Over the next three days, Kat and I hiked around the surrounding hills. The entire region is volcanic and, although there are no real trails, it’s easy to cross over the open plains and wind between the black rocks, mesquite, and various cacti including prickly pear, cholla, and the iconic saguaros that stand like sentinels. I came across other, more remote spots, and I saw more symbols. Disturbingly, across the road to our campground I found some petroglyphs directly beside a telephone that had been driven into the hill. It was like a gigantic stake impaled into the heart of an ancient culture.
Although I wasn’t able to meditate on the petroglyphs directly, I was drawn to a deeper communion with the spirit of the land. Perhaps I was inspired by our conversations with Luc, or perhaps I was drawn to the primeval volcanic landscape, but I felt an inward call. On one of my solitary hikes, I strapped my old accordion on my back and found a remote spot on the top of one of the hills facing the sun high above the western ridge of mountains. On impulse, I took off my sandals and planted my bare feet on a smooth flat stone to better ground myself to the earth. I played my rain song and my wind song. I played to the sun and to the stars.
Plant your roots firmly into the earth,
and with all your might,
Strive towards heaven.
As Luc had suggested, after each song, I thanked the rocks and the cacti and the wind as if they were my audience. I was filled with the beauty of the land and, even if I didn’t have an opportunity to experience a vision quest amongst the petroglyphs, I felt like a new awareness had awakened inside of me. Whether it would remain with me after we left Painted Rocks I didn’t know, but I hoped I could rekindle it whenever I would find another sacred place in nature.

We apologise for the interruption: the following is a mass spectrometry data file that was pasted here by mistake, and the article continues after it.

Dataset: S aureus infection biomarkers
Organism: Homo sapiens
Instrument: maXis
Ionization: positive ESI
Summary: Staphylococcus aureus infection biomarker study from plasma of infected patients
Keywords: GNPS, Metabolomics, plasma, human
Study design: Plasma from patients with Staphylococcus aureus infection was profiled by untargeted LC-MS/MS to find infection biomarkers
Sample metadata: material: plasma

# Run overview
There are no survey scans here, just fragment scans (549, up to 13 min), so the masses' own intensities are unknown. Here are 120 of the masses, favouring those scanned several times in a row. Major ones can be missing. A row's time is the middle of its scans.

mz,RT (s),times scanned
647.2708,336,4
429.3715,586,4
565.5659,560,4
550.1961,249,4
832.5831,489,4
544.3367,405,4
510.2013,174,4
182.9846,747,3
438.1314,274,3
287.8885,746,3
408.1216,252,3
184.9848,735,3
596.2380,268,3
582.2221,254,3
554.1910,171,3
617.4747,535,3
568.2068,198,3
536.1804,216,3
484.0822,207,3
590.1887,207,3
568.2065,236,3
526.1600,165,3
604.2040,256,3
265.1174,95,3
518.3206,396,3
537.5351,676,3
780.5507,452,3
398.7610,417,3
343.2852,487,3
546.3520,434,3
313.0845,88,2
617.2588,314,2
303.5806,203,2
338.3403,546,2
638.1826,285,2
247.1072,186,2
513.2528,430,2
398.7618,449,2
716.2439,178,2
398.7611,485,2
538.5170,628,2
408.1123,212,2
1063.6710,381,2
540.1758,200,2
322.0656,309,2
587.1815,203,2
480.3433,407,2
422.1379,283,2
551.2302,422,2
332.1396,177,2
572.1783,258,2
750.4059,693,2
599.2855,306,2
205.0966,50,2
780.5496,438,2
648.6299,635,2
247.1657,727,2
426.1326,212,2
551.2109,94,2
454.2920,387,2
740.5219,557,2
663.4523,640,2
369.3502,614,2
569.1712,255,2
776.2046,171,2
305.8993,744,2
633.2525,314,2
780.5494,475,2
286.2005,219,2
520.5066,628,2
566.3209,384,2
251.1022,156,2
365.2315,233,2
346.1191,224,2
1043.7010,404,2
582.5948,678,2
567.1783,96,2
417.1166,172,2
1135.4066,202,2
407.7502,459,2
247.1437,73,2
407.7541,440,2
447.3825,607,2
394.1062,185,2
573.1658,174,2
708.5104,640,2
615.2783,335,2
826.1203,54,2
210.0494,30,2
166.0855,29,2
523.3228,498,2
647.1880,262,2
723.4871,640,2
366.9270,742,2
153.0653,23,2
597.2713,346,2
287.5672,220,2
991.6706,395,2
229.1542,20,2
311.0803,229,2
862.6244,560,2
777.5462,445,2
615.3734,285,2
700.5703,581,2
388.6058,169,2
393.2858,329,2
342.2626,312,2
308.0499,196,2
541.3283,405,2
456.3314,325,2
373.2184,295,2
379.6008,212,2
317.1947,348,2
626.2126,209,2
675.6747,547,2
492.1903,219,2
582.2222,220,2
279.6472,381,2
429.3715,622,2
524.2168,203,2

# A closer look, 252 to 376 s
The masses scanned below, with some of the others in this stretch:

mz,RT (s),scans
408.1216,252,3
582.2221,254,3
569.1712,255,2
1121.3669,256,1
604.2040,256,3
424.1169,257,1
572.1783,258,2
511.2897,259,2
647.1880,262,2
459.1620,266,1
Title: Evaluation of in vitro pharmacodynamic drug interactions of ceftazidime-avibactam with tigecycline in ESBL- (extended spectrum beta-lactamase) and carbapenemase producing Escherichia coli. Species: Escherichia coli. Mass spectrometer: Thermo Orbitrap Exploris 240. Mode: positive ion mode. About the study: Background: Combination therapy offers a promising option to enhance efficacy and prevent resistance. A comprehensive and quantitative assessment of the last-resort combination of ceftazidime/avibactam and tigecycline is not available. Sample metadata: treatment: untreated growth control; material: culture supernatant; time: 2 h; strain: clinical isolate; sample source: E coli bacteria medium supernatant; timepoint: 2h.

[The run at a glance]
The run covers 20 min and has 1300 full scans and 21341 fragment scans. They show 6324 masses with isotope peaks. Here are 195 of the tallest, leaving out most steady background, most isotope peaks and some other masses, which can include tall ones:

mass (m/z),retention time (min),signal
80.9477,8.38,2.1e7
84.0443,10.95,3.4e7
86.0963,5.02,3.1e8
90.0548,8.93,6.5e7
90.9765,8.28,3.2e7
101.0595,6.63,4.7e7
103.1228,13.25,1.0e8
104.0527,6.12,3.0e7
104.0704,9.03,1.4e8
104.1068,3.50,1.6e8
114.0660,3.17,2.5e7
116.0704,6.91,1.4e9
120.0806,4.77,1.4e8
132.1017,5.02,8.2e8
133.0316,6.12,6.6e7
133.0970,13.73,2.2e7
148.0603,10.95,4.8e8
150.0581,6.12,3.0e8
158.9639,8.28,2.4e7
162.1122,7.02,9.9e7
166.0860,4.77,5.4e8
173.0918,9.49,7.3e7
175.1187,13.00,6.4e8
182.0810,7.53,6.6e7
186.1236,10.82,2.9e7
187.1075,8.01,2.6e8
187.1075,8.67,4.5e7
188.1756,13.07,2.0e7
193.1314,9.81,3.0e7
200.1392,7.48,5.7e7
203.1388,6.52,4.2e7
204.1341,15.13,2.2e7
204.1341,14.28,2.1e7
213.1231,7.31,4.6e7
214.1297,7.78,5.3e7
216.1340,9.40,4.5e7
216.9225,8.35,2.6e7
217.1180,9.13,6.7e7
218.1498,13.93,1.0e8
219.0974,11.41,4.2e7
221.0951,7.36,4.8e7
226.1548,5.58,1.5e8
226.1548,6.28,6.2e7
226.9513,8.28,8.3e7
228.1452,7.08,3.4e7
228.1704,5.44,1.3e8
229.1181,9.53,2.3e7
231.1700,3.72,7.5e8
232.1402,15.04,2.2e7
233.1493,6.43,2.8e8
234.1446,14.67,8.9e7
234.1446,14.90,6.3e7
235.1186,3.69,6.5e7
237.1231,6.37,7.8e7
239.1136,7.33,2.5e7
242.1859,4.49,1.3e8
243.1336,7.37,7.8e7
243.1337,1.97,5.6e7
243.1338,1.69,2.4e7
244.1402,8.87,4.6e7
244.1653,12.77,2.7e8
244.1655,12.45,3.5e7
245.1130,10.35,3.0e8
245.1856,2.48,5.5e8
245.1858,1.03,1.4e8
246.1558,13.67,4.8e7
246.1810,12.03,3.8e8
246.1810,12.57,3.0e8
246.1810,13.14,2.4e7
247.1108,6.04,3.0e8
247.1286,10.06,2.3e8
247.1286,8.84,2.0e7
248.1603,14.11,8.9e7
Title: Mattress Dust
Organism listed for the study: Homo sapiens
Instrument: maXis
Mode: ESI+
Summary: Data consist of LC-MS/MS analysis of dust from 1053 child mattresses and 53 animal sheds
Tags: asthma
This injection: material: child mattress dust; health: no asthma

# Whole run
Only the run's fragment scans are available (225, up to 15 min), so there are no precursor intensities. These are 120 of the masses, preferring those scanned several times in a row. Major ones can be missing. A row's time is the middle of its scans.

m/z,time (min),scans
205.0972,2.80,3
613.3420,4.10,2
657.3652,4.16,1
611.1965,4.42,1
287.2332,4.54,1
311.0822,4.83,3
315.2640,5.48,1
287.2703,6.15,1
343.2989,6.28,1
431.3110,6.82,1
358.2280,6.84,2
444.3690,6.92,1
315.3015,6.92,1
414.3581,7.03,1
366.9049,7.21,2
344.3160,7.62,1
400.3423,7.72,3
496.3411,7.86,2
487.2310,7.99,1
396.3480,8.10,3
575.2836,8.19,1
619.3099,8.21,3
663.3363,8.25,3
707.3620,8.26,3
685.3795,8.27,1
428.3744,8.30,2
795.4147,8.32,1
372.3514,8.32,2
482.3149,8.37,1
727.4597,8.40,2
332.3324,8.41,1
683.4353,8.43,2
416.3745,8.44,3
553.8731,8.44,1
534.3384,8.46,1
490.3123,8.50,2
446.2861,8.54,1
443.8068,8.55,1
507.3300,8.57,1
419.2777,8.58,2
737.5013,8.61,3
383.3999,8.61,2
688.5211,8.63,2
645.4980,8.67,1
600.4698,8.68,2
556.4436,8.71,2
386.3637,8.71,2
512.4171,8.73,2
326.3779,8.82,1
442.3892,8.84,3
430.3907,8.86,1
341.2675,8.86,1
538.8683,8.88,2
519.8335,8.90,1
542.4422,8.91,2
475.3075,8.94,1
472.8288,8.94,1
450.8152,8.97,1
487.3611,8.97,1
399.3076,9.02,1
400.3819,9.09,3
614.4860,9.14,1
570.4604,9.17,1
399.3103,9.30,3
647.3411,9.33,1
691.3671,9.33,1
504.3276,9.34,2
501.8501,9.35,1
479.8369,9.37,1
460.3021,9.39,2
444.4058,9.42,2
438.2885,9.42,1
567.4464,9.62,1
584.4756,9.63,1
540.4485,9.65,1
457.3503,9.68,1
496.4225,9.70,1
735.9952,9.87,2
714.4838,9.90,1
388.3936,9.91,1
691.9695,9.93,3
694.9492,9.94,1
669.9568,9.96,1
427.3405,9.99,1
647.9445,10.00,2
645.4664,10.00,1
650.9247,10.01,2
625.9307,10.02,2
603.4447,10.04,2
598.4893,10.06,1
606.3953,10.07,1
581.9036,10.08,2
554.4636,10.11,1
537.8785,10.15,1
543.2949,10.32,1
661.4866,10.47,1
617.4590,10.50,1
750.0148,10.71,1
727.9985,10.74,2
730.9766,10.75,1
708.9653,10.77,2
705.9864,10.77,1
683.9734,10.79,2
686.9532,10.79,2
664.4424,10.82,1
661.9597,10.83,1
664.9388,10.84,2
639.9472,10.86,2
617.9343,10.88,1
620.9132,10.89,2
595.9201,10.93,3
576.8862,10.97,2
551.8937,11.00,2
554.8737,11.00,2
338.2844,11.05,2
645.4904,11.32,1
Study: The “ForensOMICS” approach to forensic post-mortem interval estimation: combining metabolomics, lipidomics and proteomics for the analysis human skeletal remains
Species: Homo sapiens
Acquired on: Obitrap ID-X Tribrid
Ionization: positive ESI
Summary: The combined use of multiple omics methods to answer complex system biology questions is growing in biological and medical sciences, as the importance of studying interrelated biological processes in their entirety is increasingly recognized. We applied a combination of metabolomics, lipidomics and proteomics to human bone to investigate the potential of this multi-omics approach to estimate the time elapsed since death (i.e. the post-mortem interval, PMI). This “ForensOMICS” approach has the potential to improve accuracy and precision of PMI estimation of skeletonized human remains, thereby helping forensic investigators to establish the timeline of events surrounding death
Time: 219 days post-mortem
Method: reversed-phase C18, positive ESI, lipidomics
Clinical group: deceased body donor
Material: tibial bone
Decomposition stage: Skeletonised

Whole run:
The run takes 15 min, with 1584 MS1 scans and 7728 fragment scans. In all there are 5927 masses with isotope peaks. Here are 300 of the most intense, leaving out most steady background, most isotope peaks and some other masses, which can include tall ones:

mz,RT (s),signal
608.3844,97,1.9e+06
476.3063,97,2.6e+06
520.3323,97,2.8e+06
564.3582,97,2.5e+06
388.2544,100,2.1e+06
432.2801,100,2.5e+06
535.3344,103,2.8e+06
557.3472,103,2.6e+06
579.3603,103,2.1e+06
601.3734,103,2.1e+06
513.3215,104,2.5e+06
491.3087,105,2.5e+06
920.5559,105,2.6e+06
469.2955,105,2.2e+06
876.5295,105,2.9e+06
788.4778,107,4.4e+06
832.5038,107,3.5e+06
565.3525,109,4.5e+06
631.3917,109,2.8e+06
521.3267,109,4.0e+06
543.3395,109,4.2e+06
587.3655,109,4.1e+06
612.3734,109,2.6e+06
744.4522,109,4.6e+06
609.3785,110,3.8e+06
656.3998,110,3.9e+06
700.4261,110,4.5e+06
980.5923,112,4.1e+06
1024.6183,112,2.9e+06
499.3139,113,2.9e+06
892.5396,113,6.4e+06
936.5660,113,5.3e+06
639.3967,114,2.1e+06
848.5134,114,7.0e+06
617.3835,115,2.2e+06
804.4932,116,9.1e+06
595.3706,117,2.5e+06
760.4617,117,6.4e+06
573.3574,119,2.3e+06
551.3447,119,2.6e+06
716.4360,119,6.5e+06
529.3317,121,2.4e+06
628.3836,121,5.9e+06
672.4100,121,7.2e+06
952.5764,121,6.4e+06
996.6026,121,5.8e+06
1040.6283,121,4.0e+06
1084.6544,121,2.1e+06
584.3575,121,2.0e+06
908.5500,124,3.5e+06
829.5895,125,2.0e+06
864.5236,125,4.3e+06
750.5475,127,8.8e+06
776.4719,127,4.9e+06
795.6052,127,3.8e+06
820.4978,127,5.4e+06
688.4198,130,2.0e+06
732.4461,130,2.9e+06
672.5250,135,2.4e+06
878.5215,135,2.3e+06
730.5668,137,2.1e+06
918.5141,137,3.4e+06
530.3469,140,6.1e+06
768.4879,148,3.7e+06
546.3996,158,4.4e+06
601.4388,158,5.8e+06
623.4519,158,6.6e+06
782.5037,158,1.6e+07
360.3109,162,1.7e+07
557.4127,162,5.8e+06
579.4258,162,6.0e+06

On our final evening, Kat made a wonderful vegetable lentil soup and offered some to Luc. Later that night, as I watched the mysterious cloud filled with silent lightening, it reminded me of something from a science fiction movie, where the cloud is really only a screen concealing a huge interstellar space craft. It didn’t look real as it hovered for hours in one place. Was it a coincidence that later the same night I dreamt about the leaders who, flaunting their power but lacking humility, ended up destroying our world? As we journey onward, I will remember what Luc taught us and try to be grateful for whatever moments we have left.
And I will pray that those moments are more than a few.
Kat talks talks more about Luc and some other special people we met here: